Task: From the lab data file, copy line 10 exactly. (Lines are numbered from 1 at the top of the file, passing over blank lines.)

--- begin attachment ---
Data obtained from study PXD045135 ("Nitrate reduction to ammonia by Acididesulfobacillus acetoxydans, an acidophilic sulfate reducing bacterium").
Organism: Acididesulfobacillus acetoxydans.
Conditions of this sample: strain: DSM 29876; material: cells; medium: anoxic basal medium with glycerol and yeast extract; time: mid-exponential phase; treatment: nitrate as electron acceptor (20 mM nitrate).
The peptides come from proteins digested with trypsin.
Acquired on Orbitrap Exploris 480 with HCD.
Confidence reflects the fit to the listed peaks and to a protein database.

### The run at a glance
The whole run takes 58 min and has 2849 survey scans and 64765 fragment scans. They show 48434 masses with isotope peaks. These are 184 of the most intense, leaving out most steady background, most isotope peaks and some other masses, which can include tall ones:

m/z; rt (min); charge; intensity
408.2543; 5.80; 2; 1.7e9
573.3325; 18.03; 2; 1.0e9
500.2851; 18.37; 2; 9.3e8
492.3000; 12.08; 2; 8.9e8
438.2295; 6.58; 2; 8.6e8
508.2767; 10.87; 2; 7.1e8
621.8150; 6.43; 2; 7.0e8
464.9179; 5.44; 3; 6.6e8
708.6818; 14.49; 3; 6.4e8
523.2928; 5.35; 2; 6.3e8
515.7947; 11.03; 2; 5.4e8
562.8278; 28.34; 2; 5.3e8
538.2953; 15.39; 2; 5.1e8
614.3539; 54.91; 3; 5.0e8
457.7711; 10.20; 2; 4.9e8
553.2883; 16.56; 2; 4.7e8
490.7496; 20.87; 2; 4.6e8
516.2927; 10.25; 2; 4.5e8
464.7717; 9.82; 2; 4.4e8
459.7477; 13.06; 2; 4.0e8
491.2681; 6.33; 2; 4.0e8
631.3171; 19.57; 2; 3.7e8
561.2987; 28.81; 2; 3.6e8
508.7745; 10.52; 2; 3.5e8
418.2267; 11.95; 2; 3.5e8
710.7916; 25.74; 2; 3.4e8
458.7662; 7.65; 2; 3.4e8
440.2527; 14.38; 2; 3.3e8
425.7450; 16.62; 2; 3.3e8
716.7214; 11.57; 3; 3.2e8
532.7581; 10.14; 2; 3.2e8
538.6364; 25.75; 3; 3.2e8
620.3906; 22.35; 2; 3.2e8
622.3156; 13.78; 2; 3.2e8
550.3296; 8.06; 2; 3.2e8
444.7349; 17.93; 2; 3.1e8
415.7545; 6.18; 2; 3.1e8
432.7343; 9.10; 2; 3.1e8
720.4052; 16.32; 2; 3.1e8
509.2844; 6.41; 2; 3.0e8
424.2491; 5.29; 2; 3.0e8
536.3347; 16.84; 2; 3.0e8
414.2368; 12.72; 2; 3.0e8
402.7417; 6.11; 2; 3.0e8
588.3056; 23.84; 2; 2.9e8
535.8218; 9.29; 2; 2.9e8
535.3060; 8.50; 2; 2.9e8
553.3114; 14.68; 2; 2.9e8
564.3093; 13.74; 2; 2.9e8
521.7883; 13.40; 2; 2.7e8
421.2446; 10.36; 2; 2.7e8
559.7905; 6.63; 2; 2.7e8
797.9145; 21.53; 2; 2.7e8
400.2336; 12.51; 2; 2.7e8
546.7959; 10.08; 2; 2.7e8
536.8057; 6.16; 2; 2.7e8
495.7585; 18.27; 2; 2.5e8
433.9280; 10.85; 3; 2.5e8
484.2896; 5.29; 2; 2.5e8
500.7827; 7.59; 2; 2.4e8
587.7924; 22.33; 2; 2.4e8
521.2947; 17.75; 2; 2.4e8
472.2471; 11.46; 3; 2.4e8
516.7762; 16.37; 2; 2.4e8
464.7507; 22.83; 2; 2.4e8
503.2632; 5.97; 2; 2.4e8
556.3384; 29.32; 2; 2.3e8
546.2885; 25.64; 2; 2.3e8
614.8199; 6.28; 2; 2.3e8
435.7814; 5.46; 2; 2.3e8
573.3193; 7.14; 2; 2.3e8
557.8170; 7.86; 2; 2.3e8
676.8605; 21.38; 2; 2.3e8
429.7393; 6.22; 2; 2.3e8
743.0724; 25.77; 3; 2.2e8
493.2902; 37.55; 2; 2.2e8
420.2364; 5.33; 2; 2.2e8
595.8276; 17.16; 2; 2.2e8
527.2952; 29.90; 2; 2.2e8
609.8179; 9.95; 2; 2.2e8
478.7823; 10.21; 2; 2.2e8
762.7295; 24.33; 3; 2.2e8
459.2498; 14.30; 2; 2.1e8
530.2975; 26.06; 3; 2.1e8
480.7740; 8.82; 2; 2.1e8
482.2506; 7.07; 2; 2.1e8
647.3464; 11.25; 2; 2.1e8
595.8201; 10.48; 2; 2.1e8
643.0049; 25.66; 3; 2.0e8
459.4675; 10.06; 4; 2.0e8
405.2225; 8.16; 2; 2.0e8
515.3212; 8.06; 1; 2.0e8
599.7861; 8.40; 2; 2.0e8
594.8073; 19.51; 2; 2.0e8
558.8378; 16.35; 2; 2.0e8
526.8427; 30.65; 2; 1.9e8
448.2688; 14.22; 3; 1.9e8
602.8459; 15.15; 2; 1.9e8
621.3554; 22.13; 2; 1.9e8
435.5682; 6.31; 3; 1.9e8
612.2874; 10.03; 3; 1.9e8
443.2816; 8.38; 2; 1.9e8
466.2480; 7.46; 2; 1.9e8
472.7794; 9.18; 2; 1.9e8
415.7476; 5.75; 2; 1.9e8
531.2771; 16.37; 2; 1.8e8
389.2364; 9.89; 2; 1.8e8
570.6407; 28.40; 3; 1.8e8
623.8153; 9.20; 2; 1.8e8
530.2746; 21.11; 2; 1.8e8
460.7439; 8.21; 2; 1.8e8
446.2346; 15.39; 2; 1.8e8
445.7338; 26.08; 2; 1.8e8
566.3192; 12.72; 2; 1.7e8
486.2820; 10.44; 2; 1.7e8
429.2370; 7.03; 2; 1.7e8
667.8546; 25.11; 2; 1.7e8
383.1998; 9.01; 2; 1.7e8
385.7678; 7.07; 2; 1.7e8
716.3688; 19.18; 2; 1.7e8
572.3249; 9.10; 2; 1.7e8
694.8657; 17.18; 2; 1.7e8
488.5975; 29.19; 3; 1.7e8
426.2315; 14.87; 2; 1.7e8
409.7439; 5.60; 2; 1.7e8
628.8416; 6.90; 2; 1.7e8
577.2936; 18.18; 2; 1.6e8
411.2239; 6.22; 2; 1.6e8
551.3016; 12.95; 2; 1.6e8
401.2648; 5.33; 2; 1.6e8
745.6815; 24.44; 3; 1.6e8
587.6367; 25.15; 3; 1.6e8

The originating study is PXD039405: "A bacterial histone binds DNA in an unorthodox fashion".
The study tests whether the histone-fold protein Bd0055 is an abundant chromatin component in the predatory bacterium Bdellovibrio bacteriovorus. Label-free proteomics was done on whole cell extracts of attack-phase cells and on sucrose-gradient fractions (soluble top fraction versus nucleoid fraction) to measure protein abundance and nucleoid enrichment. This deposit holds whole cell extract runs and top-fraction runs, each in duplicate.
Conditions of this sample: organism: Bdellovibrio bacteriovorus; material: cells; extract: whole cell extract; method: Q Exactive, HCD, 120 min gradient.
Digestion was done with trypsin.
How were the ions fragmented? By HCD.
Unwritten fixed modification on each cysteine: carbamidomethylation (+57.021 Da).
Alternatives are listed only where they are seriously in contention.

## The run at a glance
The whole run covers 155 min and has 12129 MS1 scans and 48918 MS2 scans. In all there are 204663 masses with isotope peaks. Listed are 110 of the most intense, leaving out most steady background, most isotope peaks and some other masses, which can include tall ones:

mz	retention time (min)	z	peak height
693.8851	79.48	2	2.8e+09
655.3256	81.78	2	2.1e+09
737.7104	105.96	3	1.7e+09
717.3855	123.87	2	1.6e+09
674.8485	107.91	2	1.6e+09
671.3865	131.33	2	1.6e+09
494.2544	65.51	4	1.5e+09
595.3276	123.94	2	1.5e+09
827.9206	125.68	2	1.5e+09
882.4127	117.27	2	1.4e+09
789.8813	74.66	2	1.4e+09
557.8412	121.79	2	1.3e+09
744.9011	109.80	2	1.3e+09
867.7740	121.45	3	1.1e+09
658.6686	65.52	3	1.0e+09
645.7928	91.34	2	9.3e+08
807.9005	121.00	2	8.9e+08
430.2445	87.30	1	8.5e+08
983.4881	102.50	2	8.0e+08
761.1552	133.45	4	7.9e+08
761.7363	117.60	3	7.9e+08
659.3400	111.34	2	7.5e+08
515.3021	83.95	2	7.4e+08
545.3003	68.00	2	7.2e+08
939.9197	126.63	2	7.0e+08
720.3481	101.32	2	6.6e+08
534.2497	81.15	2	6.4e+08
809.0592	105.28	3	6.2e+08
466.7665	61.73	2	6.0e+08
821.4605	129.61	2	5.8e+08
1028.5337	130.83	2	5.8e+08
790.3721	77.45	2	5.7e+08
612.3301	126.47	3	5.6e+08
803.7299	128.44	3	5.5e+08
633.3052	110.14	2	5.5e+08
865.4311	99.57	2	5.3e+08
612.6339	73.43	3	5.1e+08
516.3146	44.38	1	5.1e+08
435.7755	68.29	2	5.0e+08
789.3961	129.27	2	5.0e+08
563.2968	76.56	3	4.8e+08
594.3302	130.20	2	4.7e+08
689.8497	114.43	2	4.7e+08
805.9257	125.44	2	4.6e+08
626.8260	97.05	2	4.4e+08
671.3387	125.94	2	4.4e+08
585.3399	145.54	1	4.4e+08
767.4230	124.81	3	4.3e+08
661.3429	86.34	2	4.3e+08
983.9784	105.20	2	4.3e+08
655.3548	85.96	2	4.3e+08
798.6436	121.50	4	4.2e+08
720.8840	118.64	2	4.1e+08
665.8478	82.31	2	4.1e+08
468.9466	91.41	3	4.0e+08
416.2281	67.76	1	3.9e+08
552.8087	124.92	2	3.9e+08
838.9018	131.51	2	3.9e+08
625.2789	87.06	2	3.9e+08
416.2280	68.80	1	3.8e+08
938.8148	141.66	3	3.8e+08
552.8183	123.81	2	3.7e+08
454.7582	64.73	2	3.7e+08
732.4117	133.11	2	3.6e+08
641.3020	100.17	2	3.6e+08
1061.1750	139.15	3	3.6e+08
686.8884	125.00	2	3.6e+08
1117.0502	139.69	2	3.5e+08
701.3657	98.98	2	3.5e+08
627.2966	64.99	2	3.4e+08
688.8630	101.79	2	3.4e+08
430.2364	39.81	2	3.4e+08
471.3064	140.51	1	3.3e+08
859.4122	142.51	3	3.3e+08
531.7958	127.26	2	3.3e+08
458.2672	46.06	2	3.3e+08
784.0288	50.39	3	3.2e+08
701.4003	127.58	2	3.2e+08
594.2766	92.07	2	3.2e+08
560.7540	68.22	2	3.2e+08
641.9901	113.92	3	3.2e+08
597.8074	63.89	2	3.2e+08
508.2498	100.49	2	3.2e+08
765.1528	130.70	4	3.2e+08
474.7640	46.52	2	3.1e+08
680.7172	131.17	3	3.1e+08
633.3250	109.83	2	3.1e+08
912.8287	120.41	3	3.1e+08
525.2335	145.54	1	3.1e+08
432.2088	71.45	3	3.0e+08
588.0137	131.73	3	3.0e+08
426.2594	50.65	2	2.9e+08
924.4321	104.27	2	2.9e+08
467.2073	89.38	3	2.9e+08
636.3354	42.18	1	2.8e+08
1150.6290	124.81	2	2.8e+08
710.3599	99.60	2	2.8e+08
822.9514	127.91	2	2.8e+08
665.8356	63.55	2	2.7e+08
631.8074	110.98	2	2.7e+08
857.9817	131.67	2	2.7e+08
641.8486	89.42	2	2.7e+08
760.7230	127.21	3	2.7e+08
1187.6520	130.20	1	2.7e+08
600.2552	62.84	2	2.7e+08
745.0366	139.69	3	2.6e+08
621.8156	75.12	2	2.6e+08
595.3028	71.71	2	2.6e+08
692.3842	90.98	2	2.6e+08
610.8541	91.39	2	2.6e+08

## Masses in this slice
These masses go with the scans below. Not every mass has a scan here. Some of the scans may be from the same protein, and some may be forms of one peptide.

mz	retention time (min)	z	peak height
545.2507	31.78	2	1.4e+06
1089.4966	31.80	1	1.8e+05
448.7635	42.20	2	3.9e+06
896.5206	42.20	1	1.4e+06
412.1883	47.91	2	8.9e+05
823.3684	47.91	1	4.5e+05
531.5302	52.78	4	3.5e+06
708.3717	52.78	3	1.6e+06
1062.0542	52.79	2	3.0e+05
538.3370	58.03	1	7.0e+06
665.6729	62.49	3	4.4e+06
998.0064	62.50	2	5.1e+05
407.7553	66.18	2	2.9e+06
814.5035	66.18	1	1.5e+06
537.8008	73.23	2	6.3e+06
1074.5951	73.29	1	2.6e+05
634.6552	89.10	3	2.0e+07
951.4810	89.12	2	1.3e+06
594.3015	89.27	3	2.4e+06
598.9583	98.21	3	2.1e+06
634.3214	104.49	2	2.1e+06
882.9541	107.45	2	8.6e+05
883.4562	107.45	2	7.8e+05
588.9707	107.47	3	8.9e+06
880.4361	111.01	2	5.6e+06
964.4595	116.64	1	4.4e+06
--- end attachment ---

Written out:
408.2543; 5.80; 2; 1.7e9